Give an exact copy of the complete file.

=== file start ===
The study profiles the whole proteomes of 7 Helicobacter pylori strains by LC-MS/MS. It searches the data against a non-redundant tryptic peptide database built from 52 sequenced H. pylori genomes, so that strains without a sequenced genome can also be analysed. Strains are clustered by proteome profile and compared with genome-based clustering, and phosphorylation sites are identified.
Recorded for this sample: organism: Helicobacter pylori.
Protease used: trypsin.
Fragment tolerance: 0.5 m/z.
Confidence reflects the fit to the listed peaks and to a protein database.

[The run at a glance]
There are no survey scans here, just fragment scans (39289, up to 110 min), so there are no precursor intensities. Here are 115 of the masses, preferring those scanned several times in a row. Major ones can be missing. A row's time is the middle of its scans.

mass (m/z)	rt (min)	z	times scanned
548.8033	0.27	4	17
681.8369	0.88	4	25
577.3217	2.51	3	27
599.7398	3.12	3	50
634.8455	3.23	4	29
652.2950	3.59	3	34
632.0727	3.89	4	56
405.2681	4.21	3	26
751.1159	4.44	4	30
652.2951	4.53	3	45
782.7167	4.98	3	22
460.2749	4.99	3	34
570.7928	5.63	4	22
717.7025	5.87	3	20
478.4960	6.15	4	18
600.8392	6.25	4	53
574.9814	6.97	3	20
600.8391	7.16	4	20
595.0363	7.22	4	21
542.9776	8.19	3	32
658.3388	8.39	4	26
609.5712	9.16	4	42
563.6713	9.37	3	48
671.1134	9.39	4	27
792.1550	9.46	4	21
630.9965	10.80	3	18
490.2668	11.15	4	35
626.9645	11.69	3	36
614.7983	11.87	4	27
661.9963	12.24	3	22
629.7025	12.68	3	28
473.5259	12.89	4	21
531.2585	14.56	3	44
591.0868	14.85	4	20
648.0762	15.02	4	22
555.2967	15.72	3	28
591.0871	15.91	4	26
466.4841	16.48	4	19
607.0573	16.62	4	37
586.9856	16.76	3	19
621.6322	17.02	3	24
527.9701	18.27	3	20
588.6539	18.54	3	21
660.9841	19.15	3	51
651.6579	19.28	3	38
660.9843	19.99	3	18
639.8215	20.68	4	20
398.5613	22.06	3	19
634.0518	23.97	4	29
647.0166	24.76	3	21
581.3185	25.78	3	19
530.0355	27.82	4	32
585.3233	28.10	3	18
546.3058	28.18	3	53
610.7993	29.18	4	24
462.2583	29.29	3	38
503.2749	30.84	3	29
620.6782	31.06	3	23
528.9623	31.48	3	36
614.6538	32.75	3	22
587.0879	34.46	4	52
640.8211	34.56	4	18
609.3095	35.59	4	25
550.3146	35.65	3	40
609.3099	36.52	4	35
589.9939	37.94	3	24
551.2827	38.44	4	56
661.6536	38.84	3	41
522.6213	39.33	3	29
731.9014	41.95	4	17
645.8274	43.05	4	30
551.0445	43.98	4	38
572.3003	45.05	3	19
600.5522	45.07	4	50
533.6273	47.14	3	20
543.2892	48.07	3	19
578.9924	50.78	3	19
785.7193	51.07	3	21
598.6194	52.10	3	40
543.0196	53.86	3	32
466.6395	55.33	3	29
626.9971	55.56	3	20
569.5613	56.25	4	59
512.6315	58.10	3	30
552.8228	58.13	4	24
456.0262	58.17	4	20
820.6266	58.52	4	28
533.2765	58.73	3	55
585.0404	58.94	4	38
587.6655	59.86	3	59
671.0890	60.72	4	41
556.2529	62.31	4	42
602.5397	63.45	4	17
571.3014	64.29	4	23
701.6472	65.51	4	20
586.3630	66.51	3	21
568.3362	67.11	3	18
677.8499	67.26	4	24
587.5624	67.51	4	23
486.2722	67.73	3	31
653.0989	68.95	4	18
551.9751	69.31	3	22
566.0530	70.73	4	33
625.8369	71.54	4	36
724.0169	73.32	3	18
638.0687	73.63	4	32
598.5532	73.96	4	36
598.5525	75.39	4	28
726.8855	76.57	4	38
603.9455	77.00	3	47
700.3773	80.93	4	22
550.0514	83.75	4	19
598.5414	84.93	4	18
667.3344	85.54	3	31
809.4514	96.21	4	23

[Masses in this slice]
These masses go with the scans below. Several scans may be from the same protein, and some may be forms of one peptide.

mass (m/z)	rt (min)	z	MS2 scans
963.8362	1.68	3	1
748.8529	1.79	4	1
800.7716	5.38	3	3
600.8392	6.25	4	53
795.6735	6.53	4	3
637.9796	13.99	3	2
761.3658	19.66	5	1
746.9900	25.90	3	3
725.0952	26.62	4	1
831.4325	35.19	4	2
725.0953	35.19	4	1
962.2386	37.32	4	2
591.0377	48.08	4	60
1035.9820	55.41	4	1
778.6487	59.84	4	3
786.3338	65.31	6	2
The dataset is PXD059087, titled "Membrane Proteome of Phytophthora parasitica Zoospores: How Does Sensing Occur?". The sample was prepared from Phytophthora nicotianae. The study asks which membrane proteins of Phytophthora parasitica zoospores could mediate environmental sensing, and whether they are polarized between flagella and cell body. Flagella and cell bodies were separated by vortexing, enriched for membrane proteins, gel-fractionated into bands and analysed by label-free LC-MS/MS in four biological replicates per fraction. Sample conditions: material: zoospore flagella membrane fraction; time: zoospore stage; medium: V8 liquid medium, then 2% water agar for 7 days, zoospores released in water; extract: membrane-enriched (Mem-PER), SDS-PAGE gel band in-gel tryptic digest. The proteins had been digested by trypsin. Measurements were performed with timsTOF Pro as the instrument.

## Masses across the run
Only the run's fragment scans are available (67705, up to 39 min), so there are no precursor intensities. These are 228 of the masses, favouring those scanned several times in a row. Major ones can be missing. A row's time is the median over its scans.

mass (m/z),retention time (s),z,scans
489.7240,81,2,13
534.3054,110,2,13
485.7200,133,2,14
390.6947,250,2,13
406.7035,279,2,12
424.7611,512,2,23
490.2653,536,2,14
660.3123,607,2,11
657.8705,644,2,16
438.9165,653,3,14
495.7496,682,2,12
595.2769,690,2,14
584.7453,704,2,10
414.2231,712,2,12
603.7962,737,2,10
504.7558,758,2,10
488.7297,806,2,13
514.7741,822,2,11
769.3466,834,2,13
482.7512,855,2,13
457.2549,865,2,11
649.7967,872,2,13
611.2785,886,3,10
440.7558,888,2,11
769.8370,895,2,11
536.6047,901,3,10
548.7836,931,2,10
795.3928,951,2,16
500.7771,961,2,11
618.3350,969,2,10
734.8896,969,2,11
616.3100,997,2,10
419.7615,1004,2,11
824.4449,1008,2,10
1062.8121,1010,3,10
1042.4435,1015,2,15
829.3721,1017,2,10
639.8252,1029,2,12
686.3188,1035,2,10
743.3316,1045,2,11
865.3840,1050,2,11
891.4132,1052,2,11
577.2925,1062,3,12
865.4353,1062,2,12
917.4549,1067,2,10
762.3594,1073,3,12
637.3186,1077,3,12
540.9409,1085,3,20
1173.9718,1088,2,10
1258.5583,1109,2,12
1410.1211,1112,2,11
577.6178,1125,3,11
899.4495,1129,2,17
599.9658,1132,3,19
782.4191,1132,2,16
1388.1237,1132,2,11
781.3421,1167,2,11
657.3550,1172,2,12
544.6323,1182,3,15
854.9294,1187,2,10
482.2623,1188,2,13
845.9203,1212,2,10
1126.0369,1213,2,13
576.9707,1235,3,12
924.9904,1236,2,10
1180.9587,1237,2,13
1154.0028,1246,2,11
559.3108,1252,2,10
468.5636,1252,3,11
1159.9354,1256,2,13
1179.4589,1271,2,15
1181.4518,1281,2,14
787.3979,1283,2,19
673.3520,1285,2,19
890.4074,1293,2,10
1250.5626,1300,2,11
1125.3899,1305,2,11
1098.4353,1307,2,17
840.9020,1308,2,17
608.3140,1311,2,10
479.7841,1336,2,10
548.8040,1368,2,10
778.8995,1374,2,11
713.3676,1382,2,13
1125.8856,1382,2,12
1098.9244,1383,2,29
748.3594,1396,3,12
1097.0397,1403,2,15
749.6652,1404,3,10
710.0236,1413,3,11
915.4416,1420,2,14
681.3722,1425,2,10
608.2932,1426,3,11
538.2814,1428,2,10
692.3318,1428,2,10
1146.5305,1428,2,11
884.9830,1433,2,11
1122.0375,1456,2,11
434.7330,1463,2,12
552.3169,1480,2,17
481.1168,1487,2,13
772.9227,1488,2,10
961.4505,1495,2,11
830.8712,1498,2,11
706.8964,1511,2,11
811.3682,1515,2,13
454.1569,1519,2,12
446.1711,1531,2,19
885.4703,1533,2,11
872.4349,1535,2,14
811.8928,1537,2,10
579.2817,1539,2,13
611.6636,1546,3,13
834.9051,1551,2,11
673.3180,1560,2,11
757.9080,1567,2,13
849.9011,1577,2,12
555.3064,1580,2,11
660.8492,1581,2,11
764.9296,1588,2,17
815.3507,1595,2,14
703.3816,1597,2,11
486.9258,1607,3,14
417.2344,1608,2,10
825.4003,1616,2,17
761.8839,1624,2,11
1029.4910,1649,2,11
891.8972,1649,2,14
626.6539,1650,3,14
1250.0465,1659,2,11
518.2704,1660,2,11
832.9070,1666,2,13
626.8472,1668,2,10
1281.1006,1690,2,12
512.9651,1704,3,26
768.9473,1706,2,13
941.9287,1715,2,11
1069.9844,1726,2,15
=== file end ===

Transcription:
The study profiles the whole proteomes of 7 Helicobacter pylori strains by LC-MS/MS. It searches the data against a non-redundant tryptic peptide database built from 52 sequenced H. pylori genomes, so that strains without a sequenced genome can also be analysed. Strains are clustered by proteome profile and compared with genome-based clustering, and phosphorylation sites are identified.
Recorded for this sample: organism: Helicobacter pylori.
Protease used: trypsin.
Fragment tolerance: 0.5 m/z.
Confidence reflects the fit to the listed peaks and to a protein database.

[The run at a glance]
There are no survey scans here, just fragment scans (39289, up to 110 min), so there are no precursor intensities. Here are 115 of the masses, preferring those scanned several times in a row. Major ones can be missing. A row's time is the middle of its scans.

mass (m/z)	rt (min)	z	times scanned
548.8033	0.27	4	17
681.8369	0.88	4	25
577.3217	2.51	3	27
599.7398	3.12	3	50
634.8455	3.23	4	29
652.2950	3.59	3	34
632.0727	3.89	4	56
405.2681	4.21	3	26
751.1159	4.44	4	30
652.2951	4.53	3	45
782.7167	4.98	3	22
460.2749	4.99	3	34
570.7928	5.63	4	22
717.7025	5.87	3	20
478.4960	6.15	4	18
600.8392	6.25	4	53
574.9814	6.97	3	20
600.8391	7.16	4	20
595.0363	7.22	4	21
542.9776	8.19	3	32
658.3388	8.39	4	26
609.5712	9.16	4	42
563.6713	9.37	3	48
671.1134	9.39	4	27
792.1550	9.46	4	21
630.9965	10.80	3	18
490.2668	11.15	4	35
626.9645	11.69	3	36
614.7983	11.87	4	27
661.9963	12.24	3	22
629.7025	12.68	3	28
473.5259	12.89	4	21
531.2585	14.56	3	44
591.0868	14.85	4	20
648.0762	15.02	4	22
555.2967	15.72	3	28
591.0871	15.91	4	26
466.4841	16.48	4	19
607.0573	16.62	4	37
586.9856	16.76	3	19
621.6322	17.02	3	24
527.9701	18.27	3	20
588.6539	18.54	3	21
660.9841	19.15	3	51
651.6579	19.28	3	38
660.9843	19.99	3	18
639.8215	20.68	4	20
398.5613	22.06	3	19
634.0518	23.97	4	29
647.0166	24.76	3	21
581.3185	25.78	3	19
530.0355	27.82	4	32
585.3233	28.10	3	18
546.3058	28.18	3	53
610.7993	29.18	4	24
462.2583	29.29	3	38
503.2749	30.84	3	29
620.6782	31.06	3	23
528.9623	31.48	3	36
614.6538	32.75	3	22
587.0879	34.46	4	52
640.8211	34.56	4	18
609.3095	35.59	4	25
550.3146	35.65	3	40
609.3099	36.52	4	35
589.9939	37.94	3	24
551.2827	38.44	4	56
661.6536	38.84	3	41
522.6213	39.33	3	29
731.9014	41.95	4	17
645.8274	43.05	4	30
551.0445	43.98	4	38
572.3003	45.05	3	19
600.5522	45.07	4	50
533.6273	47.14	3	20
543.2892	48.07	3	19
578.9924	50.78	3	19
785.7193	51.07	3	21
598.6194	52.10	3	40
543.0196	53.86	3	32
466.6395	55.33	3	29
626.9971	55.56	3	20
569.5613	56.25	4	59
512.6315	58.10	3	30
552.8228	58.13	4	24
456.0262	58.17	4	20
820.6266	58.52	4	28
533.2765	58.73	3	55
585.0404	58.94	4	38
587.6655	59.86	3	59
671.0890	60.72	4	41
556.2529	62.31	4	42
602.5397	63.45	4	17
571.3014	64.29	4	23
701.6472	65.51	4	20
586.3630	66.51	3	21
568.3362	67.11	3	18
677.8499	67.26	4	24
587.5624	67.51	4	23
486.2722	67.73	3	31
653.0989	68.95	4	18
551.9751	69.31	3	22
566.0530	70.73	4	33
625.8369	71.54	4	36
724.0169	73.32	3	18
638.0687	73.63	4	32
598.5532	73.96	4	36
598.5525	75.39	4	28
726.8855	76.57	4	38
603.9455	77.00	3	47
700.3773	80.93	4	22
550.0514	83.75	4	19
598.5414	84.93	4	18
667.3344	85.54	3	31
809.4514	96.21	4	23

[Masses in this slice]
These masses go with the scans below. Several scans may be from the same protein, and some may be forms of one peptide.

mass (m/z)	rt (min)	z	MS2 scans
963.8362	1.68	3	1
748.8529	1.79	4	1
800.7716	5.38	3	3
600.8392	6.25	4	53
795.6735	6.53	4	3
637.9796	13.99	3	2
761.3658	19.66	5	1
746.9900	25.90	3	3
725.0952	26.62	4	1
831.4325	35.19	4	2
725.0953	35.19	4	1
962.2386	37.32	4	2
591.0377	48.08	4	60
1035.9820	55.41	4	1
778.6487	59.84	4	3
786.3338	65.31	6	2
The dataset is PXD059087, titled "Membrane Proteome of Phytophthora parasitica Zoospores: How Does Sensing Occur?". The sample was prepared from Phytophthora nicotianae. The study asks which membrane proteins of Phytophthora parasitica zoospores could mediate environmental sensing, and whether they are polarized between flagella and cell body. Flagella and cell bodies were separated by vortexing, enriched for membrane proteins, gel-fractionated into bands and analysed by label-free LC-MS/MS in four biological replicates per fraction. Sample conditions: material: zoospore flagella membrane fraction; time: zoospore stage; medium: V8 liquid medium, then 2% water agar for 7 days, zoospores released in water; extract: membrane-enriched (Mem-PER), SDS-PAGE gel band in-gel tryptic digest. The proteins had been digested by trypsin. Measurements were performed with timsTOF Pro as the instrument.

## Masses across the run
Only the run's fragment scans are available (67705, up to 39 min), so there are no precursor intensities. These are 228 of the masses, favouring those scanned several times in a row. Major ones can be missing. A row's time is the median over its scans.

mass (m/z),retention time (s),z,scans
489.7240,81,2,13
534.3054,110,2,13
485.7200,133,2,14
390.6947,250,2,13
406.7035,279,2,12
424.7611,512,2,23
490.2653,536,2,14
660.3123,607,2,11
657.8705,644,2,16
438.9165,653,3,14
495.7496,682,2,12
595.2769,690,2,14
584.7453,704,2,10
414.2231,712,2,12
603.7962,737,2,10
504.7558,758,2,10
488.7297,806,2,13
514.7741,822,2,11
769.3466,834,2,13
482.7512,855,2,13
457.2549,865,2,11
649.7967,872,2,13
611.2785,886,3,10
440.7558,888,2,11
769.8370,895,2,11
536.6047,901,3,10
548.7836,931,2,10
795.3928,951,2,16
500.7771,961,2,11
618.3350,969,2,10
734.8896,969,2,11
616.3100,997,2,10
419.7615,1004,2,11
824.4449,1008,2,10
1062.8121,1010,3,10
1042.4435,1015,2,15
829.3721,1017,2,10
639.8252,1029,2,12
686.3188,1035,2,10
743.3316,1045,2,11
865.3840,1050,2,11
891.4132,1052,2,11
577.2925,1062,3,12
865.4353,1062,2,12
917.4549,1067,2,10
762.3594,1073,3,12
637.3186,1077,3,12
540.9409,1085,3,20
1173.9718,1088,2,10
1258.5583,1109,2,12
1410.1211,1112,2,11
577.6178,1125,3,11
899.4495,1129,2,17
599.9658,1132,3,19
782.4191,1132,2,16
1388.1237,1132,2,11
781.3421,1167,2,11
657.3550,1172,2,12
544.6323,1182,3,15
854.9294,1187,2,10
482.2623,1188,2,13
845.9203,1212,2,10
1126.0369,1213,2,13
576.9707,1235,3,12
924.9904,1236,2,10
1180.9587,1237,2,13
1154.0028,1246,2,11
559.3108,1252,2,10
468.5636,1252,3,11
1159.9354,1256,2,13
1179.4589,1271,2,15
1181.4518,1281,2,14
787.3979,1283,2,19
673.3520,1285,2,19
890.4074,1293,2,10
1250.5626,1300,2,11
1125.3899,1305,2,11
1098.4353,1307,2,17
840.9020,1308,2,17
608.3140,1311,2,10
479.7841,1336,2,10
548.8040,1368,2,10
778.8995,1374,2,11
713.3676,1382,2,13
1125.8856,1382,2,12
1098.9244,1383,2,29
748.3594,1396,3,12
1097.0397,1403,2,15
749.6652,1404,3,10
710.0236,1413,3,11
915.4416,1420,2,14
681.3722,1425,2,10
608.2932,1426,3,11
538.2814,1428,2,10
692.3318,1428,2,10
1146.5305,1428,2,11
884.9830,1433,2,11
1122.0375,1456,2,11
434.7330,1463,2,12
552.3169,1480,2,17
481.1168,1487,2,13
772.9227,1488,2,10
961.4505,1495,2,11
830.8712,1498,2,11
706.8964,1511,2,11
811.3682,1515,2,13
454.1569,1519,2,12
446.1711,1531,2,19
885.4703,1533,2,11
872.4349,1535,2,14
811.8928,1537,2,10
579.2817,1539,2,13
611.6636,1546,3,13
834.9051,1551,2,11
673.3180,1560,2,11
757.9080,1567,2,13
849.9011,1577,2,12
555.3064,1580,2,11
660.8492,1581,2,11
764.9296,1588,2,17
815.3507,1595,2,14
703.3816,1597,2,11
486.9258,1607,3,14
417.2344,1608,2,10
825.4003,1616,2,17
761.8839,1624,2,11
1029.4910,1649,2,11
891.8972,1649,2,14
626.6539,1650,3,14
1250.0465,1659,2,11
518.2704,1660,2,11
832.9070,1666,2,13
626.8472,1668,2,10
1281.1006,1690,2,12
512.9651,1704,3,26
768.9473,1706,2,13
941.9287,1715,2,11
1069.9844,1726,2,15